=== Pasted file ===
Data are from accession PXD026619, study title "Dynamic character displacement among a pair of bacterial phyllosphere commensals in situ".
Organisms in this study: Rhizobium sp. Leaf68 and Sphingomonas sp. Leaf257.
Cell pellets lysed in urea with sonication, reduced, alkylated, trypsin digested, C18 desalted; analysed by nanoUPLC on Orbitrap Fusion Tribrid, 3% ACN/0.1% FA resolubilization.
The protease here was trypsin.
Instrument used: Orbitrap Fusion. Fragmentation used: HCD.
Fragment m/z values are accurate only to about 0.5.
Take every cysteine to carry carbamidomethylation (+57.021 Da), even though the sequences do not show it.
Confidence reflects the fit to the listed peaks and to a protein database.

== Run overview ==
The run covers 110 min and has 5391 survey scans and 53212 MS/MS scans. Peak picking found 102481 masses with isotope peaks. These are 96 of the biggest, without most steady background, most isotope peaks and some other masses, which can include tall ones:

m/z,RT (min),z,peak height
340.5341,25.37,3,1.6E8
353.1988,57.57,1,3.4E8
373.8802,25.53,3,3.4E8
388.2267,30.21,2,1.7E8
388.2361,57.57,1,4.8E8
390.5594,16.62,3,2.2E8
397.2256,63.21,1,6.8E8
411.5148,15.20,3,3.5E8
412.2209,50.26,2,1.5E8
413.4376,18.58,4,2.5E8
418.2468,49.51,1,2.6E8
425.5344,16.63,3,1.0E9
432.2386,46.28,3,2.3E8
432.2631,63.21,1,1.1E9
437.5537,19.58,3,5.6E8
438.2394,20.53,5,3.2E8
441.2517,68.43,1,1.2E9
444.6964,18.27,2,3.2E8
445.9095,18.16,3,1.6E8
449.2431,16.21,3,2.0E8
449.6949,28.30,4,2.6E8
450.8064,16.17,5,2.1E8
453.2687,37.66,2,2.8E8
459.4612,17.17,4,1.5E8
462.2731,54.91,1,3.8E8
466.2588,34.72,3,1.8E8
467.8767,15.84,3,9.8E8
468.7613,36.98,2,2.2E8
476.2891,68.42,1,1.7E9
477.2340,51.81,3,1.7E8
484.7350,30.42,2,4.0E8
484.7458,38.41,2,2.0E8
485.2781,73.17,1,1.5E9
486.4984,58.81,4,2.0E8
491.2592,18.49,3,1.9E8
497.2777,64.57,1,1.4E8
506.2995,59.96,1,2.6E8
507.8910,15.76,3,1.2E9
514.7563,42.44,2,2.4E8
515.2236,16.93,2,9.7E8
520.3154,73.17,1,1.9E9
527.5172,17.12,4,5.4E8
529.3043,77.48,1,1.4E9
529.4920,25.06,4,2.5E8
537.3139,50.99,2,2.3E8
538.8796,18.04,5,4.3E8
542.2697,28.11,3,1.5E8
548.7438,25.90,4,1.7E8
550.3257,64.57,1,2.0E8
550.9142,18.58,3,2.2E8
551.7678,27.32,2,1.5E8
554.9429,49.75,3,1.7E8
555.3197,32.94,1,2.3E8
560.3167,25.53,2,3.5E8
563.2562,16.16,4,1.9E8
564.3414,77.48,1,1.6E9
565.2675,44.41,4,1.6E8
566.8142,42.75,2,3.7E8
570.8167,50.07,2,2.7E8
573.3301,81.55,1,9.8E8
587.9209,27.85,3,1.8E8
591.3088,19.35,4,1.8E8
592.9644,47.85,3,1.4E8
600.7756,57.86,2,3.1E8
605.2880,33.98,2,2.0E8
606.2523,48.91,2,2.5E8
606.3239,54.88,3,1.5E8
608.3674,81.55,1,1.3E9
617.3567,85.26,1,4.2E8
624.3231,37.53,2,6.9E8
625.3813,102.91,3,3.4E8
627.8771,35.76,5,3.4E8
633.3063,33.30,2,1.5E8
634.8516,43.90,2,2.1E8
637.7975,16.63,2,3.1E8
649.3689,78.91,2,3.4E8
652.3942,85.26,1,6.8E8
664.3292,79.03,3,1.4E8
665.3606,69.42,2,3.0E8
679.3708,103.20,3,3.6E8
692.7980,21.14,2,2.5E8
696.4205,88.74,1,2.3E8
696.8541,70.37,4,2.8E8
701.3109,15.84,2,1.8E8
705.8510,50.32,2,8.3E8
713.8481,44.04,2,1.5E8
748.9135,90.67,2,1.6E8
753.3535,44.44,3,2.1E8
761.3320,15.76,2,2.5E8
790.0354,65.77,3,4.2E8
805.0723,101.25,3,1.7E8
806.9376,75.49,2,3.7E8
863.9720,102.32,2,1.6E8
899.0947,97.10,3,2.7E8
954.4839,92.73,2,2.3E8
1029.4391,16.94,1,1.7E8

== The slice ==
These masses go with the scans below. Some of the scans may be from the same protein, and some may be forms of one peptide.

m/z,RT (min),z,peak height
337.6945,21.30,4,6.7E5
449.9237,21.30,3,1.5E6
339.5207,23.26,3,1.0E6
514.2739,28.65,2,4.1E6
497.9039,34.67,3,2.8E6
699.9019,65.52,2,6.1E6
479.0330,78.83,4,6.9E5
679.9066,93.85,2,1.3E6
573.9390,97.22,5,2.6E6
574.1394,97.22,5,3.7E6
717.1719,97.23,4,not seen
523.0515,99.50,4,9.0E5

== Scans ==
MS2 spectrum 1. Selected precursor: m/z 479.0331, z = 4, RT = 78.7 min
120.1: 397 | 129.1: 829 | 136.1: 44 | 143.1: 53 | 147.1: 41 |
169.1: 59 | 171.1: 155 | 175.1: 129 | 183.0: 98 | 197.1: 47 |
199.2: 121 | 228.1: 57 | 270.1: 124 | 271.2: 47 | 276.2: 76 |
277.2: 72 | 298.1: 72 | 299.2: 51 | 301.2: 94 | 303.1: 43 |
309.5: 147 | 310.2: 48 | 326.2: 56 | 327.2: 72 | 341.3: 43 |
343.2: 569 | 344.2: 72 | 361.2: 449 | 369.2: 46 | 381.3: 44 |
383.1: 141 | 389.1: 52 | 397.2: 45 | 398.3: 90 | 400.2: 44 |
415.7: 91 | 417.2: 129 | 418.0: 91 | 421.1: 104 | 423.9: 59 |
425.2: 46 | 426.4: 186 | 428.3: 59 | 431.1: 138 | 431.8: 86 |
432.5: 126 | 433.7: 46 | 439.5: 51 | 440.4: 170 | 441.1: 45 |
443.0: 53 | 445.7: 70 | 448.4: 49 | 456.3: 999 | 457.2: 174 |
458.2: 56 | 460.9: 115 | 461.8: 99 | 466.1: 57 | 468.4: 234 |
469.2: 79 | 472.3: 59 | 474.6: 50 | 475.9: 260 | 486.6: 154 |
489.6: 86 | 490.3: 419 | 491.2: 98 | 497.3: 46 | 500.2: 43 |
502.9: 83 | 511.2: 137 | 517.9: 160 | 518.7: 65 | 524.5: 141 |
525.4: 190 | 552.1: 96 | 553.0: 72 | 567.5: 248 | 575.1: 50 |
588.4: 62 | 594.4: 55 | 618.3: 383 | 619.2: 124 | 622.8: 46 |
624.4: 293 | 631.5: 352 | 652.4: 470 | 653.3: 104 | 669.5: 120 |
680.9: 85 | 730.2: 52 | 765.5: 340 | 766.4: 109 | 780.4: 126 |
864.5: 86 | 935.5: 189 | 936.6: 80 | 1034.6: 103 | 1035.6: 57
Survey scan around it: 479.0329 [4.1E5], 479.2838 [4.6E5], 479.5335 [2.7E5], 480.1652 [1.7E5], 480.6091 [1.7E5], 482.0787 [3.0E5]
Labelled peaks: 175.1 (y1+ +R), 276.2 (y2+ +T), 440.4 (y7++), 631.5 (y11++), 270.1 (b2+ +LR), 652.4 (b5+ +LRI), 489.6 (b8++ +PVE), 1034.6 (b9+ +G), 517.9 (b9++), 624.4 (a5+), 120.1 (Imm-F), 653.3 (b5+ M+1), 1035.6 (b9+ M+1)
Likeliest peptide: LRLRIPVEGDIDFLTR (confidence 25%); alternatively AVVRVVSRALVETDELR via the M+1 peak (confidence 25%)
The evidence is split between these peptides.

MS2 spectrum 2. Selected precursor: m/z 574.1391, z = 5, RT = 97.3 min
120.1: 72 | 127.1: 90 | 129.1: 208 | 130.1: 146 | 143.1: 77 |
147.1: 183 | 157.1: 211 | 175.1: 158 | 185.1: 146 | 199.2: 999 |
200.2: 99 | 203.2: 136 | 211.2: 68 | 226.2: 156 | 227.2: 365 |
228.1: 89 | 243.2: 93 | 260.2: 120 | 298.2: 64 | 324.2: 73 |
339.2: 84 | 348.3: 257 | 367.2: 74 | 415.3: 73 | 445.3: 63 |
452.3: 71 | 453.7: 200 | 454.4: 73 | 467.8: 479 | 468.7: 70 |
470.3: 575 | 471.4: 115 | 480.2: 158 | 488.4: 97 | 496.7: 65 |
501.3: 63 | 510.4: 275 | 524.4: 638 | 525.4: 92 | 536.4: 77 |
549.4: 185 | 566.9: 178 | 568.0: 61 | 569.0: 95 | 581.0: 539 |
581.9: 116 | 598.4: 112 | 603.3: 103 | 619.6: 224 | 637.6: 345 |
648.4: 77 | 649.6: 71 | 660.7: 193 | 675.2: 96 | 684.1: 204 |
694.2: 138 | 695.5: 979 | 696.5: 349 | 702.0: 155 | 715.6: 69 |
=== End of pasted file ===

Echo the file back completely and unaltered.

Data are from accession PXD026619, study title "Dynamic character displacement among a pair of bacterial phyllosphere commensals in situ".
Organisms in this study: Rhizobium sp. Leaf68 and Sphingomonas sp. Leaf257.
Cell pellets lysed in urea with sonication, reduced, alkylated, trypsin digested, C18 desalted; analysed by nanoUPLC on Orbitrap Fusion Tribrid, 3% ACN/0.1% FA resolubilization.
The protease here was trypsin.
Instrument used: Orbitrap Fusion. Fragmentation used: HCD.
Fragment m/z values are accurate only to about 0.5.
Take every cysteine to carry carbamidomethylation (+57.021 Da), even though the sequences do not show it.
Confidence reflects the fit to the listed peaks and to a protein database.

== Run overview ==
The run covers 110 min and has 5391 survey scans and 53212 MS/MS scans. Peak picking found 102481 masses with isotope peaks. These are 96 of the biggest, without most steady background, most isotope peaks and some other masses, which can include tall ones:

m/z,RT (min),z,peak height
340.5341,25.37,3,1.6E8
353.1988,57.57,1,3.4E8
373.8802,25.53,3,3.4E8
388.2267,30.21,2,1.7E8
388.2361,57.57,1,4.8E8
390.5594,16.62,3,2.2E8
397.2256,63.21,1,6.8E8
411.5148,15.20,3,3.5E8
412.2209,50.26,2,1.5E8
413.4376,18.58,4,2.5E8
418.2468,49.51,1,2.6E8
425.5344,16.63,3,1.0E9
432.2386,46.28,3,2.3E8
432.2631,63.21,1,1.1E9
437.5537,19.58,3,5.6E8
438.2394,20.53,5,3.2E8
441.2517,68.43,1,1.2E9
444.6964,18.27,2,3.2E8
445.9095,18.16,3,1.6E8
449.2431,16.21,3,2.0E8
449.6949,28.30,4,2.6E8
450.8064,16.17,5,2.1E8
453.2687,37.66,2,2.8E8
459.4612,17.17,4,1.5E8
462.2731,54.91,1,3.8E8
466.2588,34.72,3,1.8E8
467.8767,15.84,3,9.8E8
468.7613,36.98,2,2.2E8
476.2891,68.42,1,1.7E9
477.2340,51.81,3,1.7E8
484.7350,30.42,2,4.0E8
484.7458,38.41,2,2.0E8
485.2781,73.17,1,1.5E9
486.4984,58.81,4,2.0E8
491.2592,18.49,3,1.9E8
497.2777,64.57,1,1.4E8
506.2995,59.96,1,2.6E8
507.8910,15.76,3,1.2E9
514.7563,42.44,2,2.4E8
515.2236,16.93,2,9.7E8
520.3154,73.17,1,1.9E9
527.5172,17.12,4,5.4E8
529.3043,77.48,1,1.4E9
529.4920,25.06,4,2.5E8
537.3139,50.99,2,2.3E8
538.8796,18.04,5,4.3E8
542.2697,28.11,3,1.5E8
548.7438,25.90,4,1.7E8
550.3257,64.57,1,2.0E8
550.9142,18.58,3,2.2E8
551.7678,27.32,2,1.5E8
554.9429,49.75,3,1.7E8
555.3197,32.94,1,2.3E8
560.3167,25.53,2,3.5E8
563.2562,16.16,4,1.9E8
564.3414,77.48,1,1.6E9
565.2675,44.41,4,1.6E8
566.8142,42.75,2,3.7E8
570.8167,50.07,2,2.7E8
573.3301,81.55,1,9.8E8
587.9209,27.85,3,1.8E8
591.3088,19.35,4,1.8E8
592.9644,47.85,3,1.4E8
600.7756,57.86,2,3.1E8
605.2880,33.98,2,2.0E8
606.2523,48.91,2,2.5E8
606.3239,54.88,3,1.5E8
608.3674,81.55,1,1.3E9
617.3567,85.26,1,4.2E8
624.3231,37.53,2,6.9E8
625.3813,102.91,3,3.4E8
627.8771,35.76,5,3.4E8
633.3063,33.30,2,1.5E8
634.8516,43.90,2,2.1E8
637.7975,16.63,2,3.1E8
649.3689,78.91,2,3.4E8
652.3942,85.26,1,6.8E8
664.3292,79.03,3,1.4E8
665.3606,69.42,2,3.0E8
679.3708,103.20,3,3.6E8
692.7980,21.14,2,2.5E8
696.4205,88.74,1,2.3E8
696.8541,70.37,4,2.8E8
701.3109,15.84,2,1.8E8
705.8510,50.32,2,8.3E8
713.8481,44.04,2,1.5E8
748.9135,90.67,2,1.6E8
753.3535,44.44,3,2.1E8
761.3320,15.76,2,2.5E8
790.0354,65.77,3,4.2E8
805.0723,101.25,3,1.7E8
806.9376,75.49,2,3.7E8
863.9720,102.32,2,1.6E8
899.0947,97.10,3,2.7E8
954.4839,92.73,2,2.3E8
1029.4391,16.94,1,1.7E8

== The slice ==
These masses go with the scans below. Some of the scans may be from the same protein, and some may be forms of one peptide.

m/z,RT (min),z,peak height
337.6945,21.30,4,6.7E5
449.9237,21.30,3,1.5E6
339.5207,23.26,3,1.0E6
514.2739,28.65,2,4.1E6
497.9039,34.67,3,2.8E6
699.9019,65.52,2,6.1E6
479.0330,78.83,4,6.9E5
679.9066,93.85,2,1.3E6
573.9390,97.22,5,2.6E6
574.1394,97.22,5,3.7E6
717.1719,97.23,4,not seen
523.0515,99.50,4,9.0E5

== Scans ==
MS2 spectrum 1. Selected precursor: m/z 479.0331, z = 4, RT = 78.7 min
120.1: 397 | 129.1: 829 | 136.1: 44 | 143.1: 53 | 147.1: 41 |
169.1: 59 | 171.1: 155 | 175.1: 129 | 183.0: 98 | 197.1: 47 |
199.2: 121 | 228.1: 57 | 270.1: 124 | 271.2: 47 | 276.2: 76 |
277.2: 72 | 298.1: 72 | 299.2: 51 | 301.2: 94 | 303.1: 43 |
309.5: 147 | 310.2: 48 | 326.2: 56 | 327.2: 72 | 341.3: 43 |
343.2: 569 | 344.2: 72 | 361.2: 449 | 369.2: 46 | 381.3: 44 |
383.1: 141 | 389.1: 52 | 397.2: 45 | 398.3: 90 | 400.2: 44 |
415.7: 91 | 417.2: 129 | 418.0: 91 | 421.1: 104 | 423.9: 59 |
425.2: 46 | 426.4: 186 | 428.3: 59 | 431.1: 138 | 431.8: 86 |
432.5: 126 | 433.7: 46 | 439.5: 51 | 440.4: 170 | 441.1: 45 |
443.0: 53 | 445.7: 70 | 448.4: 49 | 456.3: 999 | 457.2: 174 |
458.2: 56 | 460.9: 115 | 461.8: 99 | 466.1: 57 | 468.4: 234 |
469.2: 79 | 472.3: 59 | 474.6: 50 | 475.9: 260 | 486.6: 154 |
489.6: 86 | 490.3: 419 | 491.2: 98 | 497.3: 46 | 500.2: 43 |
502.9: 83 | 511.2: 137 | 517.9: 160 | 518.7: 65 | 524.5: 141 |
525.4: 190 | 552.1: 96 | 553.0: 72 | 567.5: 248 | 575.1: 50 |
588.4: 62 | 594.4: 55 | 618.3: 383 | 619.2: 124 | 622.8: 46 |
624.4: 293 | 631.5: 352 | 652.4: 470 | 653.3: 104 | 669.5: 120 |
680.9: 85 | 730.2: 52 | 765.5: 340 | 766.4: 109 | 780.4: 126 |
864.5: 86 | 935.5: 189 | 936.6: 80 | 1034.6: 103 | 1035.6: 57
Survey scan around it: 479.0329 [4.1E5], 479.2838 [4.6E5], 479.5335 [2.7E5], 480.1652 [1.7E5], 480.6091 [1.7E5], 482.0787 [3.0E5]
Labelled peaks: 175.1 (y1+ +R), 276.2 (y2+ +T), 440.4 (y7++), 631.5 (y11++), 270.1 (b2+ +LR), 652.4 (b5+ +LRI), 489.6 (b8++ +PVE), 1034.6 (b9+ +G), 517.9 (b9++), 624.4 (a5+), 120.1 (Imm-F), 653.3 (b5+ M+1), 1035.6 (b9+ M+1)
Likeliest peptide: LRLRIPVEGDIDFLTR (confidence 25%); alternatively AVVRVVSRALVETDELR via the M+1 peak (confidence 25%)
The evidence is split between these peptides.

MS2 spectrum 2. Selected precursor: m/z 574.1391, z = 5, RT = 97.3 min
120.1: 72 | 127.1: 90 | 129.1: 208 | 130.1: 146 | 143.1: 77 |
147.1: 183 | 157.1: 211 | 175.1: 158 | 185.1: 146 | 199.2: 999 |
200.2: 99 | 203.2: 136 | 211.2: 68 | 226.2: 156 | 227.2: 365 |
228.1: 89 | 243.2: 93 | 260.2: 120 | 298.2: 64 | 324.2: 73 |
339.2: 84 | 348.3: 257 | 367.2: 74 | 415.3: 73 | 445.3: 63 |
452.3: 71 | 453.7: 200 | 454.4: 73 | 467.8: 479 | 468.7: 70 |
470.3: 575 | 471.4: 115 | 480.2: 158 | 488.4: 97 | 496.7: 65 |
501.3: 63 | 510.4: 275 | 524.4: 638 | 525.4: 92 | 536.4: 77 |
549.4: 185 | 566.9: 178 | 568.0: 61 | 569.0: 95 | 581.0: 539 |
581.9: 116 | 598.4: 112 | 603.3: 103 | 619.6: 224 | 637.6: 345 |
648.4: 77 | 649.6: 71 | 660.7: 193 | 675.2: 96 | 684.1: 204 |
694.2: 138 | 695.5: 979 | 696.5: 349 | 702.0: 155 | 715.6: 69 |